In the book Great Expectations by Charles Dickens, the dominant theme is that true goodness and the value of goodness comes from inside a person, not their standing in society, or their wealth. There are some characters in the book who were aware of this, while there are some who tied to find out the hard way. Those who found out the hard way lead very difficult lives, and those who knew this truth, led more peaceful, and fulfilling lives. The main character of the novel, Pip, starts out as a little boy who is very unsatisfied with his life.
He lives with his sister and her kind husband, Joe. After Pip’s view of the upper class life, living with these “common people” just wouldn’t do it for him. He wanted to be something better than he was, but it’s not just because he was selfish and ignorant, it was also contributed to by Estella, a girl Pip fell in love with. 11 … Why, he is a common laboring-boy,” (561) were the exact words that broke Pip’s heart and drove him to yearn so much to be a gentleman. He dreaded the word ‘@common”. It was not good enough for his girl, Estella.
He had what Dickens called “great xpectations”. Pip’s expectations of are what finally bring him to realize the importance and value of true goodness. He is brought to London where he was to become a gentleman. But he only finds that life there was even more unsatisfying. He grows deeper in debt, and starts loosing friends because he felt he was better than them. When he visited Pip was actually embarrassed by him, one of the few people who loved him most and cared for him so much when he was a child, and Pip just turned him away.
He even did the same to [email protected], a person who had edicated his life toward helping. When Magwitch finally revealed to him that he was Pip’s benefactor all Pip had to say was, “Oh, no, no, no… Was there no one else! ’ … Estella, Estella! ” (522) All Pip cared about was himself and getting together with Estella. It was not until the loss of people very close to Pip, Magwitch and Miss. Havisham, that he began to realize that goodness does not come from material possessions, and social standing, but from inside a person.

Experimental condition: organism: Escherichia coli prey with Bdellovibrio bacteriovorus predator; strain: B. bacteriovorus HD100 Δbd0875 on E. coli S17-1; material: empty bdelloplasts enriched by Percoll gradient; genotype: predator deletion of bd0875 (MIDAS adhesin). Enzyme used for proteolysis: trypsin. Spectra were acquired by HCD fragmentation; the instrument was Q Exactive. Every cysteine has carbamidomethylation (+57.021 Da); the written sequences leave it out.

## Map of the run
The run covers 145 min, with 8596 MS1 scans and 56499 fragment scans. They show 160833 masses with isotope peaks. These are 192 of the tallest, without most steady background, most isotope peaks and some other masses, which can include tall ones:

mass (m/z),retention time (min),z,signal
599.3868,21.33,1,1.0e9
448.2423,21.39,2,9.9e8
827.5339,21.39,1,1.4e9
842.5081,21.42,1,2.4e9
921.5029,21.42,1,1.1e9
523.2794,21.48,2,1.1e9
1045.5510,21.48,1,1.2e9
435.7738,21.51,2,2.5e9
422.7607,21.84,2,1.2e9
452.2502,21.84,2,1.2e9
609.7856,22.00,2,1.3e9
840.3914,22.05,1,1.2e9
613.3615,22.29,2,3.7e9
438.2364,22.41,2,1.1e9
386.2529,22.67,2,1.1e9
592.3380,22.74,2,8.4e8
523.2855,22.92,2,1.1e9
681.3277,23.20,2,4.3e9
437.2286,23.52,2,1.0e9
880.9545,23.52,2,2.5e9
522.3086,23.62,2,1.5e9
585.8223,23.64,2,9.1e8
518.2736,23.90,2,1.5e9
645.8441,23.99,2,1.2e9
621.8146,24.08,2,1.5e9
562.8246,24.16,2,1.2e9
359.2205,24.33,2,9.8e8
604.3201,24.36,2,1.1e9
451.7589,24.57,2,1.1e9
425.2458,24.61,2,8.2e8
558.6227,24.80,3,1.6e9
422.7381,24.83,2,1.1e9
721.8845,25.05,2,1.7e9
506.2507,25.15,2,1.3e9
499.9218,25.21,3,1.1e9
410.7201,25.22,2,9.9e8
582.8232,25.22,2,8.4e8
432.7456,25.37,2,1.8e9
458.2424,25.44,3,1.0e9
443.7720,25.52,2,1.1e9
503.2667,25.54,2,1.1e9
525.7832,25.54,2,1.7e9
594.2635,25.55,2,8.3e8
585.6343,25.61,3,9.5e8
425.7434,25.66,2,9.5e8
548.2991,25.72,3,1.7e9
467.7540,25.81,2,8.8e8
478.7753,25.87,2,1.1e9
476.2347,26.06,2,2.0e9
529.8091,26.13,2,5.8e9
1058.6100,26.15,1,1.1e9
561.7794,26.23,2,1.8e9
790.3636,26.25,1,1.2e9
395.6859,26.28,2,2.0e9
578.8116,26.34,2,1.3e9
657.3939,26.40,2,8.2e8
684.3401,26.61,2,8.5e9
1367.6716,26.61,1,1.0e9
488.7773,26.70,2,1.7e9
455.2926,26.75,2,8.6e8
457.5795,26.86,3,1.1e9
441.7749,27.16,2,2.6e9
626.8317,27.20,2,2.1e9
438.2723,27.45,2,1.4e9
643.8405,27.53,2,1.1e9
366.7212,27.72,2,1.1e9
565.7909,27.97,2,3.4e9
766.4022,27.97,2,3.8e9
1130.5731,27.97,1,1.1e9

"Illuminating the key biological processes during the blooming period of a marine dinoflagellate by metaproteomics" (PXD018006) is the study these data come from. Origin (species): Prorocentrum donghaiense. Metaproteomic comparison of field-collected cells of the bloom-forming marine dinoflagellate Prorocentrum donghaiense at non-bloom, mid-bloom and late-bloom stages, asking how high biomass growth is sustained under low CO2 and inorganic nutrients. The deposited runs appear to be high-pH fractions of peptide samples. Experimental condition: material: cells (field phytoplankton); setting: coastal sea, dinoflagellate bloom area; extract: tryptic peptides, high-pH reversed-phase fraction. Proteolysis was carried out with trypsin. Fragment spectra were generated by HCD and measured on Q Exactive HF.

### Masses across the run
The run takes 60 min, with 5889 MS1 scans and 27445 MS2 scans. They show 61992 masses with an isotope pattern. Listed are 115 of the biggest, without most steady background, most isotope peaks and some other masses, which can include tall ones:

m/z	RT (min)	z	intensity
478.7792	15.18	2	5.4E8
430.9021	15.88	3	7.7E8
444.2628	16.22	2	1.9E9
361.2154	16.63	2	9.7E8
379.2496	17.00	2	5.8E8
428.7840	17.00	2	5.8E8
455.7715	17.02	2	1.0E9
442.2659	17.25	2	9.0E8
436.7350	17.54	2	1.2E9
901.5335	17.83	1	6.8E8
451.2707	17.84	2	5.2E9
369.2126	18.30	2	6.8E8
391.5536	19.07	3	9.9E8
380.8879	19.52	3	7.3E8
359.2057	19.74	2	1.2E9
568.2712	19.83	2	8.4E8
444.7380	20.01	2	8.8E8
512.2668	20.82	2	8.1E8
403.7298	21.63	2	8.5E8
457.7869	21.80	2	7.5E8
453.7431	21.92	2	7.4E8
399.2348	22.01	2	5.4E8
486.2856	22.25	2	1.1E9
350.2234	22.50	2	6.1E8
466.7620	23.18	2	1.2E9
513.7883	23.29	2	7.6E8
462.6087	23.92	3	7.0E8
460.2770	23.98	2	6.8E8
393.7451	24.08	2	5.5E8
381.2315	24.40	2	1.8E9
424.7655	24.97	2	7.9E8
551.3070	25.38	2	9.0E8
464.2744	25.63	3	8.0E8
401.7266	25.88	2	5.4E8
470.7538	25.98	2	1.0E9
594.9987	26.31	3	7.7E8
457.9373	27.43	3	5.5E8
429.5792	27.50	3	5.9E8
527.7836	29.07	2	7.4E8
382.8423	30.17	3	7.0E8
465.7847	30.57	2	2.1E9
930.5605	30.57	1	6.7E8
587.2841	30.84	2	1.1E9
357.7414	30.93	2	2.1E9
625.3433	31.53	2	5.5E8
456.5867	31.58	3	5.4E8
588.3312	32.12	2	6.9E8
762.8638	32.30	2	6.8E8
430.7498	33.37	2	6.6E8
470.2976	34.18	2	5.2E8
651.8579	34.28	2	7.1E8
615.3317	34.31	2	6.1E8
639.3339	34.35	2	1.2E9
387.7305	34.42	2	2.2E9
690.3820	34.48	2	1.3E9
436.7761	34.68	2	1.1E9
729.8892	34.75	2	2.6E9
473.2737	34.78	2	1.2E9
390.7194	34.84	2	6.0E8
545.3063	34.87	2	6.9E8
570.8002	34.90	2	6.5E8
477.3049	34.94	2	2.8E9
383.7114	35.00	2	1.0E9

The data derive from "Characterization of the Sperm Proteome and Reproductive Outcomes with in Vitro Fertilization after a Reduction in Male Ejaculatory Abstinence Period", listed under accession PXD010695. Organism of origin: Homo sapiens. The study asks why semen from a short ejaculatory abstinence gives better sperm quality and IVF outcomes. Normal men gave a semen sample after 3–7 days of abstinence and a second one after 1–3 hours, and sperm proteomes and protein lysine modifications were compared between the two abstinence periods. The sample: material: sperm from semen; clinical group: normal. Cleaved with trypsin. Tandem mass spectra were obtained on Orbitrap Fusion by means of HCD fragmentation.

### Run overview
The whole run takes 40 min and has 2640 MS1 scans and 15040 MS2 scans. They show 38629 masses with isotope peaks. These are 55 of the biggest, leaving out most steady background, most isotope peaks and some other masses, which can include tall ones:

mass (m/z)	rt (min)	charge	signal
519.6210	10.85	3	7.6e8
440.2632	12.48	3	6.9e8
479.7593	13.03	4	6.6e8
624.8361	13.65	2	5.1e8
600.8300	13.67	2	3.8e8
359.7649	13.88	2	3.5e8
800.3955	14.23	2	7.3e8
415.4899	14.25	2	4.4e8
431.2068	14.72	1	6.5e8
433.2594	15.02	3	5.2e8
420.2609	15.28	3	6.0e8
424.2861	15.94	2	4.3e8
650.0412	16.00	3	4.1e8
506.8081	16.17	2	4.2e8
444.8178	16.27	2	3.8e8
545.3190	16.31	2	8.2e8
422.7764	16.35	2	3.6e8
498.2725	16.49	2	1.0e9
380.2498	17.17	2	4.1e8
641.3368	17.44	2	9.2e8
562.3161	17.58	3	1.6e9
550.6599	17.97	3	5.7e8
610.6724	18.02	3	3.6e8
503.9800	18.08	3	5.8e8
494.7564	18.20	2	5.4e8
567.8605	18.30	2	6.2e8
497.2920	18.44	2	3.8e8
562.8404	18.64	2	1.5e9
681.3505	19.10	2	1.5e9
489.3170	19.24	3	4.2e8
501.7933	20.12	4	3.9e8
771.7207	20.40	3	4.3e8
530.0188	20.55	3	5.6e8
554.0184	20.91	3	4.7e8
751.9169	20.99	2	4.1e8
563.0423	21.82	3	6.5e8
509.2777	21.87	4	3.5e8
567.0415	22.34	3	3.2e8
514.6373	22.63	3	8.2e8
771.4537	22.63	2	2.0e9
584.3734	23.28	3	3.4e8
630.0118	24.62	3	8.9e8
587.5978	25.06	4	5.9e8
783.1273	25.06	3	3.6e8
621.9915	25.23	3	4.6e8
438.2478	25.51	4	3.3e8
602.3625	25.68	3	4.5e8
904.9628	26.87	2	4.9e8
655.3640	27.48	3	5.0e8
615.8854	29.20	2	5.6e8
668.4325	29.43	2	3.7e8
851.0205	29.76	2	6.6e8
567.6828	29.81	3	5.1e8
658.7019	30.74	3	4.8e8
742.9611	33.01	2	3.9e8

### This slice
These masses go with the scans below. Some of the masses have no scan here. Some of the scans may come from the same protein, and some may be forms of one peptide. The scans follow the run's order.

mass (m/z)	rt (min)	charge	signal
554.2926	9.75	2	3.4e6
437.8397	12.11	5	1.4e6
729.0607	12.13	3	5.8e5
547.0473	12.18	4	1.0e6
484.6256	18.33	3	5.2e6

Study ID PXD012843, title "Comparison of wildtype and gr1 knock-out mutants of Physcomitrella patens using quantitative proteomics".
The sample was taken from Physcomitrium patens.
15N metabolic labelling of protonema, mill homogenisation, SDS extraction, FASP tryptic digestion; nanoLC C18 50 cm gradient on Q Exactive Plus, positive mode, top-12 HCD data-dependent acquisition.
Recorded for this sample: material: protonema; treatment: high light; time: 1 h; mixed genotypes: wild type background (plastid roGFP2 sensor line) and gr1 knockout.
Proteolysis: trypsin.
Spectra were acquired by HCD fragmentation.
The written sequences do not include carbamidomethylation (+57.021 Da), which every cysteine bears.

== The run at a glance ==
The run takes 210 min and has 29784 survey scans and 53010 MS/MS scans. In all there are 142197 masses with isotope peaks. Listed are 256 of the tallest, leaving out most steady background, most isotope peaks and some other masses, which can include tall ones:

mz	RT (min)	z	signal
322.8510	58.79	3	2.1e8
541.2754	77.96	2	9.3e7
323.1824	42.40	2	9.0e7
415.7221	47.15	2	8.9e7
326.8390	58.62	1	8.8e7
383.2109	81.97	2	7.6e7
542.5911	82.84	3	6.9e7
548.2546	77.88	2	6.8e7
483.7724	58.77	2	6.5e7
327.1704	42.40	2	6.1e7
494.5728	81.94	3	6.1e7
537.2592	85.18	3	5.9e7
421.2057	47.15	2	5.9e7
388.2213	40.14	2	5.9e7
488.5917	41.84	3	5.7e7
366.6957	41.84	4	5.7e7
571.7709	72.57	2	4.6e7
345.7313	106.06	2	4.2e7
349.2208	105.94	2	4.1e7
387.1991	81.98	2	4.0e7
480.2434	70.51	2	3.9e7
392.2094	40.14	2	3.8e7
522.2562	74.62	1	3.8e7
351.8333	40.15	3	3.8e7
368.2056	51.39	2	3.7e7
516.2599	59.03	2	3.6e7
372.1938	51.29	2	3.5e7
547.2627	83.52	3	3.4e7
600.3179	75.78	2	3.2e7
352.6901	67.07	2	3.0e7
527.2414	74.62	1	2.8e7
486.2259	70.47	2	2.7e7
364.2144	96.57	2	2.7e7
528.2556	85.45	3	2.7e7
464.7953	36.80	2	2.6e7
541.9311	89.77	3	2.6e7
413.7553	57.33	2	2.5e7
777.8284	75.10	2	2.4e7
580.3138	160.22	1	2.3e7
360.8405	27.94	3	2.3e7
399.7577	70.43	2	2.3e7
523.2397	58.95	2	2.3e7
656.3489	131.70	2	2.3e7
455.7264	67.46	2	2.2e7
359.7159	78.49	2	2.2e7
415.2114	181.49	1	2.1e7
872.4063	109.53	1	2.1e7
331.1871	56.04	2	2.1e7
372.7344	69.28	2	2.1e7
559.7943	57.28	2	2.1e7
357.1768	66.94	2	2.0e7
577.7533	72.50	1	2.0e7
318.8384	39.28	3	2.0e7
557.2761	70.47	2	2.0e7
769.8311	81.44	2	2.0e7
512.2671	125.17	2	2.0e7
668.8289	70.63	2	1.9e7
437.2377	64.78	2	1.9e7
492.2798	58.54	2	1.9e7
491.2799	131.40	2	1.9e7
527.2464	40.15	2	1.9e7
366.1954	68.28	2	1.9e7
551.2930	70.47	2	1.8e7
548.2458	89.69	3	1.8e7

When Pip lost Magwitch, his eyes were opened and he realized how ignorant and selfish he had een to the people who cared for him. On the other hand, Joe, was pretty much the opposite of Pip in his satisfaction with life. Joe realized fully, the value of true goodness. He was completely satisfied with the way he lived and who he was. Joe did not have to learn this the hard way as Pip did, because Joe never had a problem with who he was. He never needed to be better or higher in society than he was, just to prove it to himself or for someone else.
Joe even tries to help Pip feel more satisfied with his life by telling him that e is actually Very uncommon in many ways. “You’re oncommon small. Likewise you’re a oncommon scholar. ” And he encourages him, “you must be a common scholar afore you can be a oncommon one,” (565) to help Pip through his times of low self-esteem- Joe is also very forgiving. Even with all the selfish ways Pip treated him when he was “a gentleman”, Joe still continued to carp. for and love Pip. When Pip was ill, Joe was by his side, and when Pip was in debt, Joe, even though he is not wealthy, pays off his bills for him.
This frame of mind nd knowledge of true goodness leads to Joe living a very peaceful, pleasant, and satisfying life. In the book, Great Expectations by Charles Dickens, while some characters must find out that true goodness and character does not come from status or material possessions, but from just plain kindness, the hard way, there are those gentle more peaceful characters who realize the true value of goodness. It is obvious that those who realize this will lead better, more satisfying lives, and not have to figure it out for themselves the hard way.